An automotive technology student gains classroom knowledge, hands-on learning and real-world experience with support from a Sam Noble Scholarship.
Michael Evens credits family with his lifelong fascination with automobiles and fixing them.
“My grandfather got me into it,” the 20-year-old Marlow man says, of his love for auto mechanics. “As long as I can remember, he always had a car to play with. And I was out there helping him.”
While Evens mirrored his grandfather when it came to tinkering with cars, he laughs when he admits he did not follow in his grandfather’s exact footsteps.
“He likes Chevys, and I went to Ford,” Evens says, laughing again while admitting, “It made him mad, at first. And I thought it was funny.”
“Sam Noble knew that education is one of the most valuable tools in life. Thanks to his generosity, we have the privilege of watching students like Michael Evens as they grow in their studies and step out into the professional world, where we know they will create positive impacts in their communities.”
— Alexis Carter-Black,
director of philanthropy at the Noble Foundation
The skills Evens grew up with followed him into high school, when he began taking classes part-time at the local technology center. There, a teacher who had been a Ford technician suggested Evens consider attending the Ford Automotive Student Service Education Training program, or ASSET, at Oklahoma State University Institute of Technology in Okmulgee.
The teacher’s description intrigued Evens, who continued to ponder the idea as he secured his first full-time job after high school. Evens graduated on a Friday. The following Monday, he started work in the service department of Billingsley Ford in the nearby town of Duncan. By the end of the summer, Evens knew he was in the right career field and that he wanted to further his education.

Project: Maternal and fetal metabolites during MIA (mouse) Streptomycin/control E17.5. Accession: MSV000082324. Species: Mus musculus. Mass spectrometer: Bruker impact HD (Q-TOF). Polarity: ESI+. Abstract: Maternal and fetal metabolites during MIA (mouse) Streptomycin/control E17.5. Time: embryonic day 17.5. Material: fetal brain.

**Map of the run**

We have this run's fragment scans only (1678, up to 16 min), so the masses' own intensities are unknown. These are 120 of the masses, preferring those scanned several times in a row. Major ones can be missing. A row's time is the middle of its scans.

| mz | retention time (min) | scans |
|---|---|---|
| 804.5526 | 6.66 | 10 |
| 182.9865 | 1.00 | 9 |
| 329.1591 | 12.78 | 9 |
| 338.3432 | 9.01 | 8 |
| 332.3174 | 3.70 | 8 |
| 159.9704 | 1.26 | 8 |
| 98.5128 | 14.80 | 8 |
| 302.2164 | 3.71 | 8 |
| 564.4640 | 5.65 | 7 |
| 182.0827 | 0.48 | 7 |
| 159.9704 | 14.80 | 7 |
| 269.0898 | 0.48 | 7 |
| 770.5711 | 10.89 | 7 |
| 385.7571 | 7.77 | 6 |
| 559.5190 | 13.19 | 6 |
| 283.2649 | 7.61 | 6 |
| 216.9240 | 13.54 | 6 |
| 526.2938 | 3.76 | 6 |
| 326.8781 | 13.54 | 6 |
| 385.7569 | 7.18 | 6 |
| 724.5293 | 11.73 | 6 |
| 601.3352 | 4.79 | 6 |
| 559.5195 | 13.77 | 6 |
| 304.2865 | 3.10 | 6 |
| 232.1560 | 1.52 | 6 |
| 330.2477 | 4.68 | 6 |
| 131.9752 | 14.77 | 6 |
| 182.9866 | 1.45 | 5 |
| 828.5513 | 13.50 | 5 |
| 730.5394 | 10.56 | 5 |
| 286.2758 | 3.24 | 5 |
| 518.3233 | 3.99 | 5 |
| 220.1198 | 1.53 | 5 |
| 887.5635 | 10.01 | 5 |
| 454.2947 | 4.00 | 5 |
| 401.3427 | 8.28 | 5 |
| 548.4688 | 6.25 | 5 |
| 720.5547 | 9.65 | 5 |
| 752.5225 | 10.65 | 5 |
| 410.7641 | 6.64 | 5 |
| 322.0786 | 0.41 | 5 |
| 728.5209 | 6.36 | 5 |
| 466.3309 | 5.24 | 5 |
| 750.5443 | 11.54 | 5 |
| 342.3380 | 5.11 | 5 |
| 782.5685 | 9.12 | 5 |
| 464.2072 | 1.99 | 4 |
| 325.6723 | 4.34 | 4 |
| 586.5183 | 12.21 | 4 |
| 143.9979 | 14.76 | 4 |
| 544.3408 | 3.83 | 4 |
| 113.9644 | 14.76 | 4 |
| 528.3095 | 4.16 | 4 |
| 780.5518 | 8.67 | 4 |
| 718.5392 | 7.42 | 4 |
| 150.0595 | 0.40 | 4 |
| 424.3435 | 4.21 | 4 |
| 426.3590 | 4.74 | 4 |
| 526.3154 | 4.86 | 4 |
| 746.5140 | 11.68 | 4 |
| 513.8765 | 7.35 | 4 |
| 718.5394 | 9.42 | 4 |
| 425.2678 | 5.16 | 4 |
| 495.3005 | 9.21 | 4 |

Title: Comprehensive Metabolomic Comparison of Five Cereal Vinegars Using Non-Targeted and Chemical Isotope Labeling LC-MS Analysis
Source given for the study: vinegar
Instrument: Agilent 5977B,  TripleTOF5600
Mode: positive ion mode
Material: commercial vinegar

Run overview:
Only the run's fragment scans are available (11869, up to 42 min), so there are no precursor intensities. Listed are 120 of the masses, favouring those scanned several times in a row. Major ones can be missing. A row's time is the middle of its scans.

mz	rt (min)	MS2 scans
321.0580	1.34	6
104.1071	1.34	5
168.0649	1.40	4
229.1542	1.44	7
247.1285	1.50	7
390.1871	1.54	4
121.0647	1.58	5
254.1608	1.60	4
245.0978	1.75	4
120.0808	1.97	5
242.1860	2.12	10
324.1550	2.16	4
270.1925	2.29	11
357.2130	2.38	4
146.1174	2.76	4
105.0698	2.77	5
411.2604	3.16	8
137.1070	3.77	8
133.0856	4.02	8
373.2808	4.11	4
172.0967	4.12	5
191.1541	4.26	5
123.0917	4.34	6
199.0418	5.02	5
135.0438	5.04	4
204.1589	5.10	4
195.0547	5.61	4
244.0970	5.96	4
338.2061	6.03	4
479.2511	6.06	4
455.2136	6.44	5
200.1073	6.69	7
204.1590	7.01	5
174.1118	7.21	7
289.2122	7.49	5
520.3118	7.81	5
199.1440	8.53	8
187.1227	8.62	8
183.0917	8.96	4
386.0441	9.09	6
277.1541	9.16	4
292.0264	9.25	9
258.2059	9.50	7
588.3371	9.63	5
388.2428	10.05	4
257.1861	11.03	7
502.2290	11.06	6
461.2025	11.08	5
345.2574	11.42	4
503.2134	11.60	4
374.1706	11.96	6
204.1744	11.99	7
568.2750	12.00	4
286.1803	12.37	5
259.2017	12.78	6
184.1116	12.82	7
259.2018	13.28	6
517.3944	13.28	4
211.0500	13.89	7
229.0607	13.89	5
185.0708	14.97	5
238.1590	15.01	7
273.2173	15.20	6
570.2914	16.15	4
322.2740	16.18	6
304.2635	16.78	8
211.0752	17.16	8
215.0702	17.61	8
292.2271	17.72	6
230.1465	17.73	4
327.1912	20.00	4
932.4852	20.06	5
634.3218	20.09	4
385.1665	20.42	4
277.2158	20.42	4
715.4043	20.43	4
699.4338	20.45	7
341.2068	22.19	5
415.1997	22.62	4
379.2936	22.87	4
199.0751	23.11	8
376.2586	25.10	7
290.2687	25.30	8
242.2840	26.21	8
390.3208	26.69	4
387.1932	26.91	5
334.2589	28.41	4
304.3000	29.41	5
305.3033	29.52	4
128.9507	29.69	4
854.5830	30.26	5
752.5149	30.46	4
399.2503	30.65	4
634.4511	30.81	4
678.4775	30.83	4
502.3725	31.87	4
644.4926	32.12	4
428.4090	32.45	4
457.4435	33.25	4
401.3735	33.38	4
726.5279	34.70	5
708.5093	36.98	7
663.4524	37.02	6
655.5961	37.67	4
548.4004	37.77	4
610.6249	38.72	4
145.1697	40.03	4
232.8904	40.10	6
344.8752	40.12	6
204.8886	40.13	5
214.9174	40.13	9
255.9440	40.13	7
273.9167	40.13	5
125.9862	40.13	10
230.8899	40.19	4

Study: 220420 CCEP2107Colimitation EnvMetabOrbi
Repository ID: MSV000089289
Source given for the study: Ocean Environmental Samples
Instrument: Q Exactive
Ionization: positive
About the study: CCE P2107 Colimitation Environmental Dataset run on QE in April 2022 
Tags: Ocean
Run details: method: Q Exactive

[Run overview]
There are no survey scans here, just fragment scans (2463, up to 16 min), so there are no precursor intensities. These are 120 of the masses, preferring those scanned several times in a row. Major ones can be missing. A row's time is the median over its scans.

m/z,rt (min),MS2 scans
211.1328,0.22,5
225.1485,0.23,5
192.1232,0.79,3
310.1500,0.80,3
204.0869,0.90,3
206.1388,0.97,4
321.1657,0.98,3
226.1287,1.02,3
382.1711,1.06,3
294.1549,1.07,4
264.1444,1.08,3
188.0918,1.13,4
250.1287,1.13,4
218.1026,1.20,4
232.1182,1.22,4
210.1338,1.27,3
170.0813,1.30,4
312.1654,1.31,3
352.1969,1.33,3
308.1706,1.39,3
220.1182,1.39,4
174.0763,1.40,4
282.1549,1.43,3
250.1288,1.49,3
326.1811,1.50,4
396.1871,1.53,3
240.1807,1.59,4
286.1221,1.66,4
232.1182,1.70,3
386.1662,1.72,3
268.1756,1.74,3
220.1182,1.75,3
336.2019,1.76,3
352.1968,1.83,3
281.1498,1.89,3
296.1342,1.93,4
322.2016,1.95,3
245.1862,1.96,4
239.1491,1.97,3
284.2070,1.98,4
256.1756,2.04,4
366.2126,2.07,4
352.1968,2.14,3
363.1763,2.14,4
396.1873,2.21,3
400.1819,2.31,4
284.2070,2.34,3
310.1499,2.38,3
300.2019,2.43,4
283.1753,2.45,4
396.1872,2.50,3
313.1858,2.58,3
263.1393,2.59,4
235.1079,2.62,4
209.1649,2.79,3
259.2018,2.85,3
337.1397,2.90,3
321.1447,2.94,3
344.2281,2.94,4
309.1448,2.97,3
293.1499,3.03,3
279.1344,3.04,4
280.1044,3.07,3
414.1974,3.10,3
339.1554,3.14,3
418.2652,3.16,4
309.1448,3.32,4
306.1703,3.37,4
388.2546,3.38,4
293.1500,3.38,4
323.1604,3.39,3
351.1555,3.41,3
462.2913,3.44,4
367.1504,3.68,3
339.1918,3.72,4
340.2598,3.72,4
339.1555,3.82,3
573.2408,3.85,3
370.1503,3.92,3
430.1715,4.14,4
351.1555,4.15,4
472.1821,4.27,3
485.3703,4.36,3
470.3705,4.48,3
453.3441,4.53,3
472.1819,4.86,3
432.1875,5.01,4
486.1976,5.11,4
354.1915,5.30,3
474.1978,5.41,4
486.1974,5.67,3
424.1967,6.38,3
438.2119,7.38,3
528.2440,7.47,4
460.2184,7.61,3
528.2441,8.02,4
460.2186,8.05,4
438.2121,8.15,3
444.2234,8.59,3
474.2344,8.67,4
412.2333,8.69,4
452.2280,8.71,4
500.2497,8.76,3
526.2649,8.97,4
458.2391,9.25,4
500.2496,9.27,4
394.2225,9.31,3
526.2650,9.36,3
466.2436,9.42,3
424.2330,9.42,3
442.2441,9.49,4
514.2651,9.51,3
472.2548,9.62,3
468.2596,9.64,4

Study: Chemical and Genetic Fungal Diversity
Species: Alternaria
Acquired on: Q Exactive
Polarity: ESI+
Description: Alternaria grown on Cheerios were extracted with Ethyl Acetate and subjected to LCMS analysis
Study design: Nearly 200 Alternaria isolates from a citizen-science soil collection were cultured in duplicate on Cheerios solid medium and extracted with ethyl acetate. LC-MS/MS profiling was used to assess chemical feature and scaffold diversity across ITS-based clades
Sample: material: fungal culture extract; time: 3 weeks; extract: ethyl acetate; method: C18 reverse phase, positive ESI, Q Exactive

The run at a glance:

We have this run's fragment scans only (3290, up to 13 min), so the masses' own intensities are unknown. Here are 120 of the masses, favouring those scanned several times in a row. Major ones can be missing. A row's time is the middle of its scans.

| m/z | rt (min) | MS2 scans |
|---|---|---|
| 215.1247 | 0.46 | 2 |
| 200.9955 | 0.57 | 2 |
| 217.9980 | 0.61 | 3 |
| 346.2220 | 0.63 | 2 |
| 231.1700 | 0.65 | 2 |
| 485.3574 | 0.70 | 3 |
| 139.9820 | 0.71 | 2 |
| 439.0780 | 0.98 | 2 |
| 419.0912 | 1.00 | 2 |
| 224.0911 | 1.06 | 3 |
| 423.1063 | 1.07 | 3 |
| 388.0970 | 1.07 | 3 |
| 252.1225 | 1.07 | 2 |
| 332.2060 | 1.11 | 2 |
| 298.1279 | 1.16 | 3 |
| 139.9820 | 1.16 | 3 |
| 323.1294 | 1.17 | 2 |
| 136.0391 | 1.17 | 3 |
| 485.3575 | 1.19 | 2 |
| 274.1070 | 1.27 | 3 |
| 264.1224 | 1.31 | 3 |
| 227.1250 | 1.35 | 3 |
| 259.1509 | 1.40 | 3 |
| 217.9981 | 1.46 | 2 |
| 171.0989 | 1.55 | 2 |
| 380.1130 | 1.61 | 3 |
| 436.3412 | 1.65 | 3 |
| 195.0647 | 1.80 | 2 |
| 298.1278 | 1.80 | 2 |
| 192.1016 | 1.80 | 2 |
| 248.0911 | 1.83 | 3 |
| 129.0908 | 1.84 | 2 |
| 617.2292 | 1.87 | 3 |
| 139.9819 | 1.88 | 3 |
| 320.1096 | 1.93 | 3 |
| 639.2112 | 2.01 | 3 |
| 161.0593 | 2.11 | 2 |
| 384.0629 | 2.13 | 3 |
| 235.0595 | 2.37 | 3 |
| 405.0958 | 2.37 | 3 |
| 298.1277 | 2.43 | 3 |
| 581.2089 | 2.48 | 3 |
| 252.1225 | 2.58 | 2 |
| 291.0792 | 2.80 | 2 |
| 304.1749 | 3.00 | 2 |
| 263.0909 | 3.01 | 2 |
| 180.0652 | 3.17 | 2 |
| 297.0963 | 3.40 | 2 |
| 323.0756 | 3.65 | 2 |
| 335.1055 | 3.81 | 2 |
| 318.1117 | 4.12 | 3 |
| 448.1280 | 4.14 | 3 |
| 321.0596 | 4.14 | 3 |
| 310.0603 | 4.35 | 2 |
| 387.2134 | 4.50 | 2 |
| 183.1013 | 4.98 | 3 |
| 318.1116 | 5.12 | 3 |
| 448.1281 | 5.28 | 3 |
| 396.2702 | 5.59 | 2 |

In August 2016, Evens moved to Okmulgee and entered ASSET. The two-year program is designed to give students specialized automotive training and real-world experience as they earn Ford certifications and associate degrees in applied science.
“It’s a total immersion in service technology,” says Evens, who graduated from the program at the end of August. “You learn every Ford-specific system on a vehicle, which will put you years ahead of learning in a shop. So, it’s a really big advantage to get ahead in a shorter amount of time.”
During the last two years, Evens has studied traditional subjects in the classroom while also completing a hands-on curriculum in the program’s automotive laboratory. The program also requires an internship. When it was time for Evens to take what he learned in the classroom and apply it on the job, he returned home and to the familiar shop at Billingsley Ford.
But, Evens says, he isn’t certain he could have chased his dream without his two-year Sam Noble Technology Scholarship.
“I was left with a couple thousand dollars (of debt) even with federal assistance, and I don’t think I could have paid it out of pocket without getting more loans,” he says, of the expenses of attending school. “The scholarship usually paid for most of what I had left (in debts each semester). It was very, very helpful.”